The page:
This plant tour proved very useful. We saw a lot of Oregon grape, which is quite common and looks a lot like poison oak when it shows up as just three leaves with a reddish tinge. However, it does get additional leaves and yellow flowers which make it obviously distinct.
The Wilderness Act of 1964 established a means for our nation to set aside large parcels of land where the human presence is temporary. Among other valuable things, this provides for “outstanding opportunities for solitude or a primitive and unconfined experience” for those temporary visitors who enter its space and leave it “untrammeled”.
Why is wilderness and solitude important to the human soul? I would argue that it is vital to our perception of our place in the Universe, a place of humility, not dominance or mastery….
…and a place of natural social freedom.
Solitude is instrumental in developing self-knowledge and strength of character.
When we seek solitude, it is often because we are looking for a greater level of honesty,……a greater level of awareness.
To defile these areas of wilderness and solitude is an act of violence that attacks our own freedom and causes us to be unnaturally enslaved. I think it’s imperative that we protect the places in our country that still exist as wilderness and to restrict the encroachment of human development and over-population that threaten them, not only or even primarily for our own benefit, but because any real understanding of humility demands it.
Untouched, virgin wilderness is perhaps an impossibility on Earth these days. Are there any places that haven’t been touched with acid rain, air pollution or light pollution? Not likely, even if they have never been trammelled by human footsteps. Still, wilderness is an idea worth supporting and fighting for. Pure may only exist in our imagination, but it can have an impact there. What would the silence of machines, the darkness of the night sky,
I am pleased that Joshua Tree National Park and Jeff Sinon were both mentioned in this challenge. I happen to be fans of both! And of Wilderness, of course. (There’s a page dedicated to Wilderness above – please take a look!)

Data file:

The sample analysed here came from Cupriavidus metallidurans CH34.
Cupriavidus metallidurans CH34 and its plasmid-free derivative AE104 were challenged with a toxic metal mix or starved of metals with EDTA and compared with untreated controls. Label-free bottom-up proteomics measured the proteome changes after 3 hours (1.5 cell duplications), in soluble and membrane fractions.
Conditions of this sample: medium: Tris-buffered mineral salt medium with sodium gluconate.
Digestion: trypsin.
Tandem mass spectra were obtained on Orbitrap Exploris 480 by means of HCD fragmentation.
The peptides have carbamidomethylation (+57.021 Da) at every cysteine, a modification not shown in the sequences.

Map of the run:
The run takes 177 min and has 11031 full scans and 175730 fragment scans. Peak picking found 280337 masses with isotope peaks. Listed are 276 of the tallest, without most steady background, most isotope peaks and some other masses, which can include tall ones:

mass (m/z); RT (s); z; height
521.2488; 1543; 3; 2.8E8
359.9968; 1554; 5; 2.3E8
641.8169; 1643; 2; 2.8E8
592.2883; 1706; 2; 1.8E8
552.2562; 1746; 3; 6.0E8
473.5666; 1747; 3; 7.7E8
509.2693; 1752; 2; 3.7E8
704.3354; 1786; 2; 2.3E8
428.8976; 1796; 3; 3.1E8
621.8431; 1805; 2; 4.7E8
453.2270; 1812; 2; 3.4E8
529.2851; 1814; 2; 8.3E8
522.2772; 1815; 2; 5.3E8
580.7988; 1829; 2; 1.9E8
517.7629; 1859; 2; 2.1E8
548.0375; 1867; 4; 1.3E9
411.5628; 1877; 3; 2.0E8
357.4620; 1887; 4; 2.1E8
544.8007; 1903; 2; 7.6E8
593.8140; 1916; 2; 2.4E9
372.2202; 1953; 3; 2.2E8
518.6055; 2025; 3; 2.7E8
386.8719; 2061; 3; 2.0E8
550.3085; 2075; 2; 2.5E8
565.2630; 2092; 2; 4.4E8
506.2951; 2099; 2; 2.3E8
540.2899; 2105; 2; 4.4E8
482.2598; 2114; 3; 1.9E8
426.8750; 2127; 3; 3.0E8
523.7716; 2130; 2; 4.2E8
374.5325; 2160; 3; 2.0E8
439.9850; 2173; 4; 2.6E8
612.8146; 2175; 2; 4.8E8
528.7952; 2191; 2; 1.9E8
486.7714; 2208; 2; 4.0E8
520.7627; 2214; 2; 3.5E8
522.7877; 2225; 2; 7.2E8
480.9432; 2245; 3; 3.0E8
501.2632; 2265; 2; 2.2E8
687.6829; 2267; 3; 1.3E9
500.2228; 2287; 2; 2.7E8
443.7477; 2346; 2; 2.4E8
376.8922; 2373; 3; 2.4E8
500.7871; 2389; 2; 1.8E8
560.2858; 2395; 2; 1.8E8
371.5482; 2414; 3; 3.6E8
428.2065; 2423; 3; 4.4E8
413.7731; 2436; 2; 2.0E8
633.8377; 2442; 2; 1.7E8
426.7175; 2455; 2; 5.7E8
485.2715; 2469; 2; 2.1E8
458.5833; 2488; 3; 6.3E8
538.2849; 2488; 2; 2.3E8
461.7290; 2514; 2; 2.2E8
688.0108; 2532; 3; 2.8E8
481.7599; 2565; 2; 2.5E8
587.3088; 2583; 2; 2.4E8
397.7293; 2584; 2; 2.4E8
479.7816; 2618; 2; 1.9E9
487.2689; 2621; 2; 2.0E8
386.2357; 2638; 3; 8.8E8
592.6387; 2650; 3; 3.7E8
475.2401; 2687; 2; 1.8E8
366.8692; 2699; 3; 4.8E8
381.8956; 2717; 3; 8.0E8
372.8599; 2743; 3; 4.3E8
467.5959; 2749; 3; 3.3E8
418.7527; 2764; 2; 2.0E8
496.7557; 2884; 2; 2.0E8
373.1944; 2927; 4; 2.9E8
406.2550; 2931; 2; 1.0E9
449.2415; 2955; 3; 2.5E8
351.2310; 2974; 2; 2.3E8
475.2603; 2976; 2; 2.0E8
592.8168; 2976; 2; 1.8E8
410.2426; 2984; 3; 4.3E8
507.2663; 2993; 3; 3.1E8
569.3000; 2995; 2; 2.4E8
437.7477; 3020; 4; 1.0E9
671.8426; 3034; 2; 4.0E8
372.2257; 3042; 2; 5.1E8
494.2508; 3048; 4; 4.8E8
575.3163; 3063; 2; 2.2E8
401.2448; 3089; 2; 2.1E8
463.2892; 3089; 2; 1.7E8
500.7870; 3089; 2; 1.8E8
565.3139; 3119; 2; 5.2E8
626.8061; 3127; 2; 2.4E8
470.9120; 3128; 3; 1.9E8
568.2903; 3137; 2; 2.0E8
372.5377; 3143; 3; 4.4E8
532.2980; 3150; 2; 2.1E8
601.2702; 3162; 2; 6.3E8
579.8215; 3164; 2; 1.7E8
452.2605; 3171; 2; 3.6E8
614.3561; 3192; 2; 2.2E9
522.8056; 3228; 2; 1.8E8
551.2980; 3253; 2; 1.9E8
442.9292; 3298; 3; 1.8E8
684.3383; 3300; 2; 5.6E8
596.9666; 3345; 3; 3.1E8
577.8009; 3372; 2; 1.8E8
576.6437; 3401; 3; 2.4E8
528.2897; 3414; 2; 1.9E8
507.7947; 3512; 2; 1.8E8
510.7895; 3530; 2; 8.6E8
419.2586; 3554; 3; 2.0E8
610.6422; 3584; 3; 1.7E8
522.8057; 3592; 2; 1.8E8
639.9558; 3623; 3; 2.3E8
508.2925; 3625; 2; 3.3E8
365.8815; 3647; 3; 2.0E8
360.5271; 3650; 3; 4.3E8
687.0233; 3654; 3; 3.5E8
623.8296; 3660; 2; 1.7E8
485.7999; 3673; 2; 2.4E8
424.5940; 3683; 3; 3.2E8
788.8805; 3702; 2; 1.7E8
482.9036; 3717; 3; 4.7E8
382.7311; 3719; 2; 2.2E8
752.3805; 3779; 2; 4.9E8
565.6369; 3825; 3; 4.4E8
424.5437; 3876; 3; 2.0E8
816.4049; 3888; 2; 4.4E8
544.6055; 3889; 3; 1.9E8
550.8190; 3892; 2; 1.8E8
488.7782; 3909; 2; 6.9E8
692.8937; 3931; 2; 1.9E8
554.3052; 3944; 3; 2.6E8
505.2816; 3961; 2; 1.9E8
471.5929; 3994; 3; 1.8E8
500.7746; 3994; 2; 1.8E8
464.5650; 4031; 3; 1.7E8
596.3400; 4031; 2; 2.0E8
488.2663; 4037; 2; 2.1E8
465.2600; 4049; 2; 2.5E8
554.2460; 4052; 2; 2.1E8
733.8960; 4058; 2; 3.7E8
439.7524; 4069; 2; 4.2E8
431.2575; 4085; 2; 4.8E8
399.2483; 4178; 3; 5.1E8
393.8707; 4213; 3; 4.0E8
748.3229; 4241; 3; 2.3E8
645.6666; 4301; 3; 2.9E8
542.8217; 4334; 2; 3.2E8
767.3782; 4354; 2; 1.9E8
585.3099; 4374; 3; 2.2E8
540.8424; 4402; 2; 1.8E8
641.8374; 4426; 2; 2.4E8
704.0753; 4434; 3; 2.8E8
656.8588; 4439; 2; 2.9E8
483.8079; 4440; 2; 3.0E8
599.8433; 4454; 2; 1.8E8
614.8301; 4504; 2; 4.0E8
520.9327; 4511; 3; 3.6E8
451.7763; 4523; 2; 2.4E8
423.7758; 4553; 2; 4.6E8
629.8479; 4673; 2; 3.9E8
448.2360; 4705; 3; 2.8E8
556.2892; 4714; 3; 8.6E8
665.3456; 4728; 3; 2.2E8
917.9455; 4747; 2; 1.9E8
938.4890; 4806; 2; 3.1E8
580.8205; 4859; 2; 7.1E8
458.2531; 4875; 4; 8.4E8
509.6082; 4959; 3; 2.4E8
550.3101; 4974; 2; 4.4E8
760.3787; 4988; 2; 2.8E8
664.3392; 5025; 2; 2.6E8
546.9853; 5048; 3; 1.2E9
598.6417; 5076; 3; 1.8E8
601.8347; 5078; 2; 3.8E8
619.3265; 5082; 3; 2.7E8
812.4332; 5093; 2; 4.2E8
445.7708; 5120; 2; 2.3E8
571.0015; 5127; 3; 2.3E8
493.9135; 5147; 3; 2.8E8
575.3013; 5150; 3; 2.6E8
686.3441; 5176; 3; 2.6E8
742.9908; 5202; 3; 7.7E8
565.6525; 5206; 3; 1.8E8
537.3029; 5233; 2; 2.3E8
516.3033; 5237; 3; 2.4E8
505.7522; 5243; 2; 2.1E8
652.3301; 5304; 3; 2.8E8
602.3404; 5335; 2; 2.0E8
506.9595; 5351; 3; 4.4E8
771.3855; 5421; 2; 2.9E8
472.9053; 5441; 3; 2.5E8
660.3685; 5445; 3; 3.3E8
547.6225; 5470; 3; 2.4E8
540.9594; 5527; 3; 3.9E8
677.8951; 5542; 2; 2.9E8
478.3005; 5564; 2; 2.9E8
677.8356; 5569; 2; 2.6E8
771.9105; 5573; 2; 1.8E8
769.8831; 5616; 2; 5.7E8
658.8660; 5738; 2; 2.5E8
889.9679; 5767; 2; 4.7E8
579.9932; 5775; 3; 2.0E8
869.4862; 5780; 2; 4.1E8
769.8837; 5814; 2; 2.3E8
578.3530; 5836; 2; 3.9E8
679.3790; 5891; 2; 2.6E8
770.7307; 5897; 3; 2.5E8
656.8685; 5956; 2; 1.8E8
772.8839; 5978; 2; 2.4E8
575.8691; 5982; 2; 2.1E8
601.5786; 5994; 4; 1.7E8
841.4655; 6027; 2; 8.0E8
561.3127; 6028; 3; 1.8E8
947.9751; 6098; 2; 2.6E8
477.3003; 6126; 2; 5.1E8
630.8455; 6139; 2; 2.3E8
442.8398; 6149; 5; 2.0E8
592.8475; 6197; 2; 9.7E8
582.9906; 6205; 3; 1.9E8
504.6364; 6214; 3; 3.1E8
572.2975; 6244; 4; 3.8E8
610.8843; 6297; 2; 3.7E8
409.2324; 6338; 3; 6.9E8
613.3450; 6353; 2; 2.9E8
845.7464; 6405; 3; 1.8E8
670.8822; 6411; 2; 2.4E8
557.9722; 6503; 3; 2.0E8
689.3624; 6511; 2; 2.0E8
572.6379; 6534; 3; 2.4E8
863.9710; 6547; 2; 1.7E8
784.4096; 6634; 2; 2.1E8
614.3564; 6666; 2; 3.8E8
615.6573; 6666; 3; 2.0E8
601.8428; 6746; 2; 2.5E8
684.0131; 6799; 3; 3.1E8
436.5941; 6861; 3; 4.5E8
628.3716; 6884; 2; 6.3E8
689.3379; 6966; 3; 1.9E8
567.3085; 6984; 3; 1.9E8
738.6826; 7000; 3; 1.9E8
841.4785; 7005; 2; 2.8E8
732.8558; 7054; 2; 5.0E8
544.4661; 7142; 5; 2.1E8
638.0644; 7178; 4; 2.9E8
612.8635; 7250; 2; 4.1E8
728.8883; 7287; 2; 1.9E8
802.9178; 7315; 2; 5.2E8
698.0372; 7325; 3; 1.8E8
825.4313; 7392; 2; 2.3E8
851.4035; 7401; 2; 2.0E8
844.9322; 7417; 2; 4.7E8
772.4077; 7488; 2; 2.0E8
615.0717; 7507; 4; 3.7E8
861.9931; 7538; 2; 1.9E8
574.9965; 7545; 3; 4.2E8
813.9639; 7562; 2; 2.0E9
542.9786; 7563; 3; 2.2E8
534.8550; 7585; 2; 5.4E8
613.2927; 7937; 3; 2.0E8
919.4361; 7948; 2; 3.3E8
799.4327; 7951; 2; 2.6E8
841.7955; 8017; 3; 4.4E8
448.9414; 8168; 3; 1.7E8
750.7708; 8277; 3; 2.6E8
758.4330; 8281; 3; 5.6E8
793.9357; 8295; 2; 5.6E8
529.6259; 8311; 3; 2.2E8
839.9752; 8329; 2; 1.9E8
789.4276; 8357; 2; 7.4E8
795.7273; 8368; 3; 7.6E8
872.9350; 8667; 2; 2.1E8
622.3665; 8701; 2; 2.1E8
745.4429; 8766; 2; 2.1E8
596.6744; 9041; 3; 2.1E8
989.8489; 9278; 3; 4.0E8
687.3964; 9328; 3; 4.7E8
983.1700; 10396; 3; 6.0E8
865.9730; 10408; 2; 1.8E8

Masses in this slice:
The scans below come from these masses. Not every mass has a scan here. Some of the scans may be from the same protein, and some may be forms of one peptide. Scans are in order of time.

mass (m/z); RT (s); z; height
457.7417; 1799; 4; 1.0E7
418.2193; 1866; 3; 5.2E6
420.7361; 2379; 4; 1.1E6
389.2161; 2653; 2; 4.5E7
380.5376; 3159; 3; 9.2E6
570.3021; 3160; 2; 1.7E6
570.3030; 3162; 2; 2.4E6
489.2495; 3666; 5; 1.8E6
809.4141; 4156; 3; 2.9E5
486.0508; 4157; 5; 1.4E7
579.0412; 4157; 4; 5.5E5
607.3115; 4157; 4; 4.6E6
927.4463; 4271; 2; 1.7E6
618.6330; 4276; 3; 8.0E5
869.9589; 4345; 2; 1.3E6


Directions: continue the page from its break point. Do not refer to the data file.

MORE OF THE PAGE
Landscape has been an inspiration for me from a very young age. My father used to take me for walks in the Morton Arboretum in the far western Chicago suburbs. I was overjoyed to be set free running across open expanses of rolling lawn dotted with dandelions and trees. Suburban landscapes are quite domestic, though. I longed for something wilder.
I would stare out my second floor bedroom window towards the west, imagining that the frontier started just beyond the GAR Memorial Forest Preserve and the Des Plaines river. I finally learned that there were just more suburbs on the other side. Then, when I was 10, we went to Colorado to visit my cousins, and I saw a mountain for the first time. It was like all the magic of a fairy tale come true, more majesty than I could take in with my arms spread wide and my feet clambering tirelessly upward!
When I was 14, we moved to California, and I discovered a diversity of landscapes to love – the shore, the deserts, the redwood forests, the foothills and the Sierras.
By my 30th birthday, I had moved back to the Midwest to raise my four children in a less dramatic but safer environment. I fell in love again with the prairie.
But Wilderness calls me to the North Woods and the West whenever I can travel, and these landscapes are the ones I want to photograph with more care and passion (and better equipment!) in the future.